Xi Stays Course on Xinjiang Policies Despite International Furor
(Bloomberg) -- Chinese President Xi Jinping has doubled down on China’s policies toward Uighurs in the country’s western Xinjiang region despite international condemnation.
“Facts prove that the party’s policies on Xinjiang in the new era are completely correct and must be adhered to in the long term,” the official Xinhua News Agency quoted Xi as saying during a work meeting held in Beijing on Friday and Saturday.
The international community has piled pressure on China over its treatment of Uighur Muslims in Xinjiang, where the United Nations estimated hundreds of thousands of members of the ethnic minority could be held in “re-education camps.” Beijing has defended the camps as “vocational education centers” intended to “purge ideological diseases,” including terrorism and religious extremism.
The Trump administration has already sanctioned several dozens of Chinese companies and high-ranking officials over the forced detentions of Muslim Uighurs. Current and former suppliers to major international clothing brands including Ralph Lauren, Tommy Hilfiger and Nike have been hit by sanctions, while Walt Disney Co. has faced boycott calls for filming part of its live-action “Mulan” film in Xinjiang.
French President Emmanuel Macron on Tuesday called on the United Nations to lead a mission to China to inspect human-rights practices in the region.
China has disputed outside population estimates of the camps, without providing figures of its own. The facilities were built after a spate of deadly attacks involving Uighurs in 2013 and 2014, prompting President Xi to order authorities to “strike first” against Islamist extremism.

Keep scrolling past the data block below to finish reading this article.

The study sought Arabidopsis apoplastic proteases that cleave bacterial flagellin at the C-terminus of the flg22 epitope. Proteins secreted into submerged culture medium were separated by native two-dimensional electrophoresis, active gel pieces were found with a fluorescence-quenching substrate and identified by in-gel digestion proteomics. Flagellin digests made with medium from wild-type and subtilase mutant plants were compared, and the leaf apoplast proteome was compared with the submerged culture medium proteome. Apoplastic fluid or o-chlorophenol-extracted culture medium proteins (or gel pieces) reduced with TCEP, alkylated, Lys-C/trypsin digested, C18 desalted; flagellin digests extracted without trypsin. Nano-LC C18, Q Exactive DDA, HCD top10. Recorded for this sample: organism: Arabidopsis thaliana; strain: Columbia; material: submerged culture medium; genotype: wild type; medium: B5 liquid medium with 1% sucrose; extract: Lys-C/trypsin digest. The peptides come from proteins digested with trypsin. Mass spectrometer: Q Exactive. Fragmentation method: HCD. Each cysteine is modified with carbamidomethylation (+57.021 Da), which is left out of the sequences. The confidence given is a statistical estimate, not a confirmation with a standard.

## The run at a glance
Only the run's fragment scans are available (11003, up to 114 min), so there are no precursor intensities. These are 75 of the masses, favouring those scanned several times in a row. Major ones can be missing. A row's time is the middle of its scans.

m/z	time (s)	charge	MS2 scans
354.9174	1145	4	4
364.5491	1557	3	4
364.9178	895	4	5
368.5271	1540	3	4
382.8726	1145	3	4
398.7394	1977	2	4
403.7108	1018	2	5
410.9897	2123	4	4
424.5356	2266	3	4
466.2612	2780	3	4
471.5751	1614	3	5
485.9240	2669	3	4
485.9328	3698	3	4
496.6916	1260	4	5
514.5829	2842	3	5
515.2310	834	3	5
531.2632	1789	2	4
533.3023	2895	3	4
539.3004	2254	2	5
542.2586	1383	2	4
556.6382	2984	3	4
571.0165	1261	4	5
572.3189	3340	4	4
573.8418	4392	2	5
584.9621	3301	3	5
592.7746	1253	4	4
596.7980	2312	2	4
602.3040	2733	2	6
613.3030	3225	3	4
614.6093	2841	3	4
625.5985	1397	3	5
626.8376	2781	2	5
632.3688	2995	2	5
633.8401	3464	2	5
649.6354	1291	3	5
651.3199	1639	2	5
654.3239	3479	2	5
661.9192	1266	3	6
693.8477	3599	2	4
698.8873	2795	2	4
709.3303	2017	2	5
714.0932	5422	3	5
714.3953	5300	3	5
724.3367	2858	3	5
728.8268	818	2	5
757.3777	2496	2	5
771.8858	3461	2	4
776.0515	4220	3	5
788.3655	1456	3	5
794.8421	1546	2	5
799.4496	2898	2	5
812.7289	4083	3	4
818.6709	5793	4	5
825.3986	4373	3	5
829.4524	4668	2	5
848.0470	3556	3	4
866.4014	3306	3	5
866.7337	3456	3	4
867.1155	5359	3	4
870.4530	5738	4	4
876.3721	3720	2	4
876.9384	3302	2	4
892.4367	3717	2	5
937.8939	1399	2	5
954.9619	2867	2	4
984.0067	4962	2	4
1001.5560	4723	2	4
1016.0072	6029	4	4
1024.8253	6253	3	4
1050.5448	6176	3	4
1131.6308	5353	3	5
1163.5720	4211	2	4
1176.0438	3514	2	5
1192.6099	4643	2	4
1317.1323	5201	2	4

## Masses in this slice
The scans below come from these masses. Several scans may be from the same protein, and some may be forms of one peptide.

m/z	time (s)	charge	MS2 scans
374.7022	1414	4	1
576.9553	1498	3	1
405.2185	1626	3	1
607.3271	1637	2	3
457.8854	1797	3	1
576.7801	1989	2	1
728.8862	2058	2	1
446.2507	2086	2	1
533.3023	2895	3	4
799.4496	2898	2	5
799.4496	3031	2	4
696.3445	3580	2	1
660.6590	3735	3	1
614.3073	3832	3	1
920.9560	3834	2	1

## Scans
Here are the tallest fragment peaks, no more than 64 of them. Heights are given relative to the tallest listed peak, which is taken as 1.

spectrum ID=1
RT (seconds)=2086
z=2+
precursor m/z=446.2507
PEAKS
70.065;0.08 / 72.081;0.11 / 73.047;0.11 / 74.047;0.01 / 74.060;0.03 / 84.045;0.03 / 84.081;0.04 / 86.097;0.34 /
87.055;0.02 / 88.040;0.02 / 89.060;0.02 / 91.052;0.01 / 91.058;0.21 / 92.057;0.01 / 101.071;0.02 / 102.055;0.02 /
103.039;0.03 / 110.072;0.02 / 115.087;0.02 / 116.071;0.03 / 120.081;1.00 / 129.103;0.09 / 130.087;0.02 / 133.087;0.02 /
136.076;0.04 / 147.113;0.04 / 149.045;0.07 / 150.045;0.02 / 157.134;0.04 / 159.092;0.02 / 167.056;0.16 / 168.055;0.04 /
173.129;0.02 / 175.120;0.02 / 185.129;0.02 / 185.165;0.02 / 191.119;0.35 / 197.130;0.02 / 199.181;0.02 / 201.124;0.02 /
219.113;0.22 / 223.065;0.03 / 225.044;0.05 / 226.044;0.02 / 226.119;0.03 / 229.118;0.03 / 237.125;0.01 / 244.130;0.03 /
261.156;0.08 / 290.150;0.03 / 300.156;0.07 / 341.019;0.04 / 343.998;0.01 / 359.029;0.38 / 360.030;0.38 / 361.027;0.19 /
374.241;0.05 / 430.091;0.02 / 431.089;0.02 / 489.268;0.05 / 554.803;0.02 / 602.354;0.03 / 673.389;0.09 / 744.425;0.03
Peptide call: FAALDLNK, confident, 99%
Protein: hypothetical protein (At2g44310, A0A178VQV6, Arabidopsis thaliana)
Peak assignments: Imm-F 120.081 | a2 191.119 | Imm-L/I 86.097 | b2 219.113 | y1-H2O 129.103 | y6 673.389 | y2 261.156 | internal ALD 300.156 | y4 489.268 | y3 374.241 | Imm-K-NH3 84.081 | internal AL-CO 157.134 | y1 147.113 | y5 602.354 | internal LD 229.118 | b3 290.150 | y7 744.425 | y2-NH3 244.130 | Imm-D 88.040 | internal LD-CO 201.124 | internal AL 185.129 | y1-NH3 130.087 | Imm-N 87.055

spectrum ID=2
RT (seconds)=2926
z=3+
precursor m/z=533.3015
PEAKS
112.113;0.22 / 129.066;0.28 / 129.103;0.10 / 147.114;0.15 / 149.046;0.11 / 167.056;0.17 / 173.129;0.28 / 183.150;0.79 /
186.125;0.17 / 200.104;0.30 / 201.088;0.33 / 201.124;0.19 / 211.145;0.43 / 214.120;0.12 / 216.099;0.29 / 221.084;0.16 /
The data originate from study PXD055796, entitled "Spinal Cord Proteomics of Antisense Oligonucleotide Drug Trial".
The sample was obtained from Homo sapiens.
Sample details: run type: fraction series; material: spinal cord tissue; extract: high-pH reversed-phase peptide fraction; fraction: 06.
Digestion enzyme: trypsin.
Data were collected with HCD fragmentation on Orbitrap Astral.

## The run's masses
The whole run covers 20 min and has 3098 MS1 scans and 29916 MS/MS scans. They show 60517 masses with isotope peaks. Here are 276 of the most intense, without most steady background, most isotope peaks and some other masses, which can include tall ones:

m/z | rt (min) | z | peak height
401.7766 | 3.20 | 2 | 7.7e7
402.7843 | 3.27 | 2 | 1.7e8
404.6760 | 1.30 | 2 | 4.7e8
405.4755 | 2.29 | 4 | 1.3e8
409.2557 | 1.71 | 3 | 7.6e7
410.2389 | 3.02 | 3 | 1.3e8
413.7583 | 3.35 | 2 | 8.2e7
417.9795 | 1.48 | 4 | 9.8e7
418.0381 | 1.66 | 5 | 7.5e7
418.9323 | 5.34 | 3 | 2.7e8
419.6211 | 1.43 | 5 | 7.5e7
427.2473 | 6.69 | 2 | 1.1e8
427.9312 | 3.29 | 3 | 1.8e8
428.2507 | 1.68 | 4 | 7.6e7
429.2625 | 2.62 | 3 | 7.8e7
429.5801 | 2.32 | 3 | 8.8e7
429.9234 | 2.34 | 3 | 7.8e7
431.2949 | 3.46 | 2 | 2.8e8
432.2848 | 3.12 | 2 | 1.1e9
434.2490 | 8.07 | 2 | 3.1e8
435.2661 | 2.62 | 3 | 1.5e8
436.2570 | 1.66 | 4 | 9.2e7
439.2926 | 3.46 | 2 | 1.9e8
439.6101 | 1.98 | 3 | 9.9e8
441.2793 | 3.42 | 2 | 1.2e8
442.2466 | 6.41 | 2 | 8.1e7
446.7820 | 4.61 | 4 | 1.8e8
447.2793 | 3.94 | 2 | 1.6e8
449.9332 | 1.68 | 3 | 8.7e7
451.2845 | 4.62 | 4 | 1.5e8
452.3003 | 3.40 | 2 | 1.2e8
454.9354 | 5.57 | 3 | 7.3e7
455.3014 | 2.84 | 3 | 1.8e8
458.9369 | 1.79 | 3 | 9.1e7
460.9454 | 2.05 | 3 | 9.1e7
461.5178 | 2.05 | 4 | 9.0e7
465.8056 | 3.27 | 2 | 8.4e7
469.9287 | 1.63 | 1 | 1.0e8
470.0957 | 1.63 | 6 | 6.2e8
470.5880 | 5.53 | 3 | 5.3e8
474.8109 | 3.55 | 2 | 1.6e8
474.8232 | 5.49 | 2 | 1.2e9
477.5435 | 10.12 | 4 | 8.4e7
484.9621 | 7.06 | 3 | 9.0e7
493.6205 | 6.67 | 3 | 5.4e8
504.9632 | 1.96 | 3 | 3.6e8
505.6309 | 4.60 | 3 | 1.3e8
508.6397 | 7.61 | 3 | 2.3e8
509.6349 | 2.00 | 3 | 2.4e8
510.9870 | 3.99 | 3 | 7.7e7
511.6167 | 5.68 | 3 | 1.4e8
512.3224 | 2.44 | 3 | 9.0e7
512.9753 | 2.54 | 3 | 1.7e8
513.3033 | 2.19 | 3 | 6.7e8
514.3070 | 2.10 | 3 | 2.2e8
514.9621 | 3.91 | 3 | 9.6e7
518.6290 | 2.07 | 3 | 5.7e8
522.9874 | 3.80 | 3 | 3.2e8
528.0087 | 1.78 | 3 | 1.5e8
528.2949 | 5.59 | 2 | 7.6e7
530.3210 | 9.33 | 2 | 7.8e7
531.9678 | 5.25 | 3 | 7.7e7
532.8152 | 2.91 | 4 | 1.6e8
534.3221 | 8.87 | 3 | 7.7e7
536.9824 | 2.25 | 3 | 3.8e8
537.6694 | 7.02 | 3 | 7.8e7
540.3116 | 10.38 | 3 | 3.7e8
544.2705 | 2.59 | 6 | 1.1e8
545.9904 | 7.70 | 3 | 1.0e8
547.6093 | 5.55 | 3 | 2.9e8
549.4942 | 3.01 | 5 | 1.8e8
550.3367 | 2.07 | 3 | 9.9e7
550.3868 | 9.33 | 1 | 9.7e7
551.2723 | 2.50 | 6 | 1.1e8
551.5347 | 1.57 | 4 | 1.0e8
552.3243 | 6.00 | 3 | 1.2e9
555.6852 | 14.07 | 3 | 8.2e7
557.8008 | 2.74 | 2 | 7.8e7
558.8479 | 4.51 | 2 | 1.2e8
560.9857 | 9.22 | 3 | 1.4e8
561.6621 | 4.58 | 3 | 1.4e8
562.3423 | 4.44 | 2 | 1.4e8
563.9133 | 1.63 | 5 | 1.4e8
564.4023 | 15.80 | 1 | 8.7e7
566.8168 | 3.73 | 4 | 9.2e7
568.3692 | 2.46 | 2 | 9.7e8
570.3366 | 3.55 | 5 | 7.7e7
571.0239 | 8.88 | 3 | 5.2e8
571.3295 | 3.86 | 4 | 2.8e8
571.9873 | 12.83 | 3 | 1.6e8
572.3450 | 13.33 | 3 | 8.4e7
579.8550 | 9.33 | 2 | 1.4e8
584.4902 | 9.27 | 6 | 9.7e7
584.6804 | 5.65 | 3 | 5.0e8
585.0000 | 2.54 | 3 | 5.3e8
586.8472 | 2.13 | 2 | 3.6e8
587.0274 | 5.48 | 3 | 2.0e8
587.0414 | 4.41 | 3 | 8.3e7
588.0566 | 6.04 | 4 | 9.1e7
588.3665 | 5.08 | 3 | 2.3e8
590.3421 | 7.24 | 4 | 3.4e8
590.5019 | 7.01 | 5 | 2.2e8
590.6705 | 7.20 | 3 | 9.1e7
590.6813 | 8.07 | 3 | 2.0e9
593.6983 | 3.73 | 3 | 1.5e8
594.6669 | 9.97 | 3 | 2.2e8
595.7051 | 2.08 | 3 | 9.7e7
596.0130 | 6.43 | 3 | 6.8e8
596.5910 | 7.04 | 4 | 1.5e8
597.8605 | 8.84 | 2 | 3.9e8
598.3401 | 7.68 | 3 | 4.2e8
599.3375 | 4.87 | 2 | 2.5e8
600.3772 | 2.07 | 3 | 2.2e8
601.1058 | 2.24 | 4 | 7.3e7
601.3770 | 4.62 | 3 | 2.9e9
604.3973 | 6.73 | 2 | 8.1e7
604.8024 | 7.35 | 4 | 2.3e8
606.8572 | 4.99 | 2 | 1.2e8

A report from the Australian Strategic Policy Institute last week showed that China is continuing to invest in the detention camps, despite officials saying earlier that all students have “graduated.” In all, the research institute identified 380 suspected detention facilities built since 2017 in the region, which is roughly the size of Alaska and home to an estimated 10 million Turkic-speaking Uighurs.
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Chinese state media and diplomats have frequently attacked the credibility of ASPI, which was established by the Australian government in 2001 and has disclosed additional funding from global defense contractors and Western diplomatic missions.
Xi also pledged to accelerate the economic development of the Xinjiang autonomous region while calling for a stronger understanding of the Chinese identity.
The country will include the region’s opening-up strategy into the broader growth agenda of China’s western areas, Xi said during the meeting. It will also bring forward upgrading local industries to increase incomes and boost development in southern Xinjiang, he said.
“Understanding the Chinese identity should be incorporated into the education of officials, the younger generation and society in general in Xinjiang,” Xinhua cited Xi as saying. This will “allow the sense of Chinese identity to take root in people,” he said.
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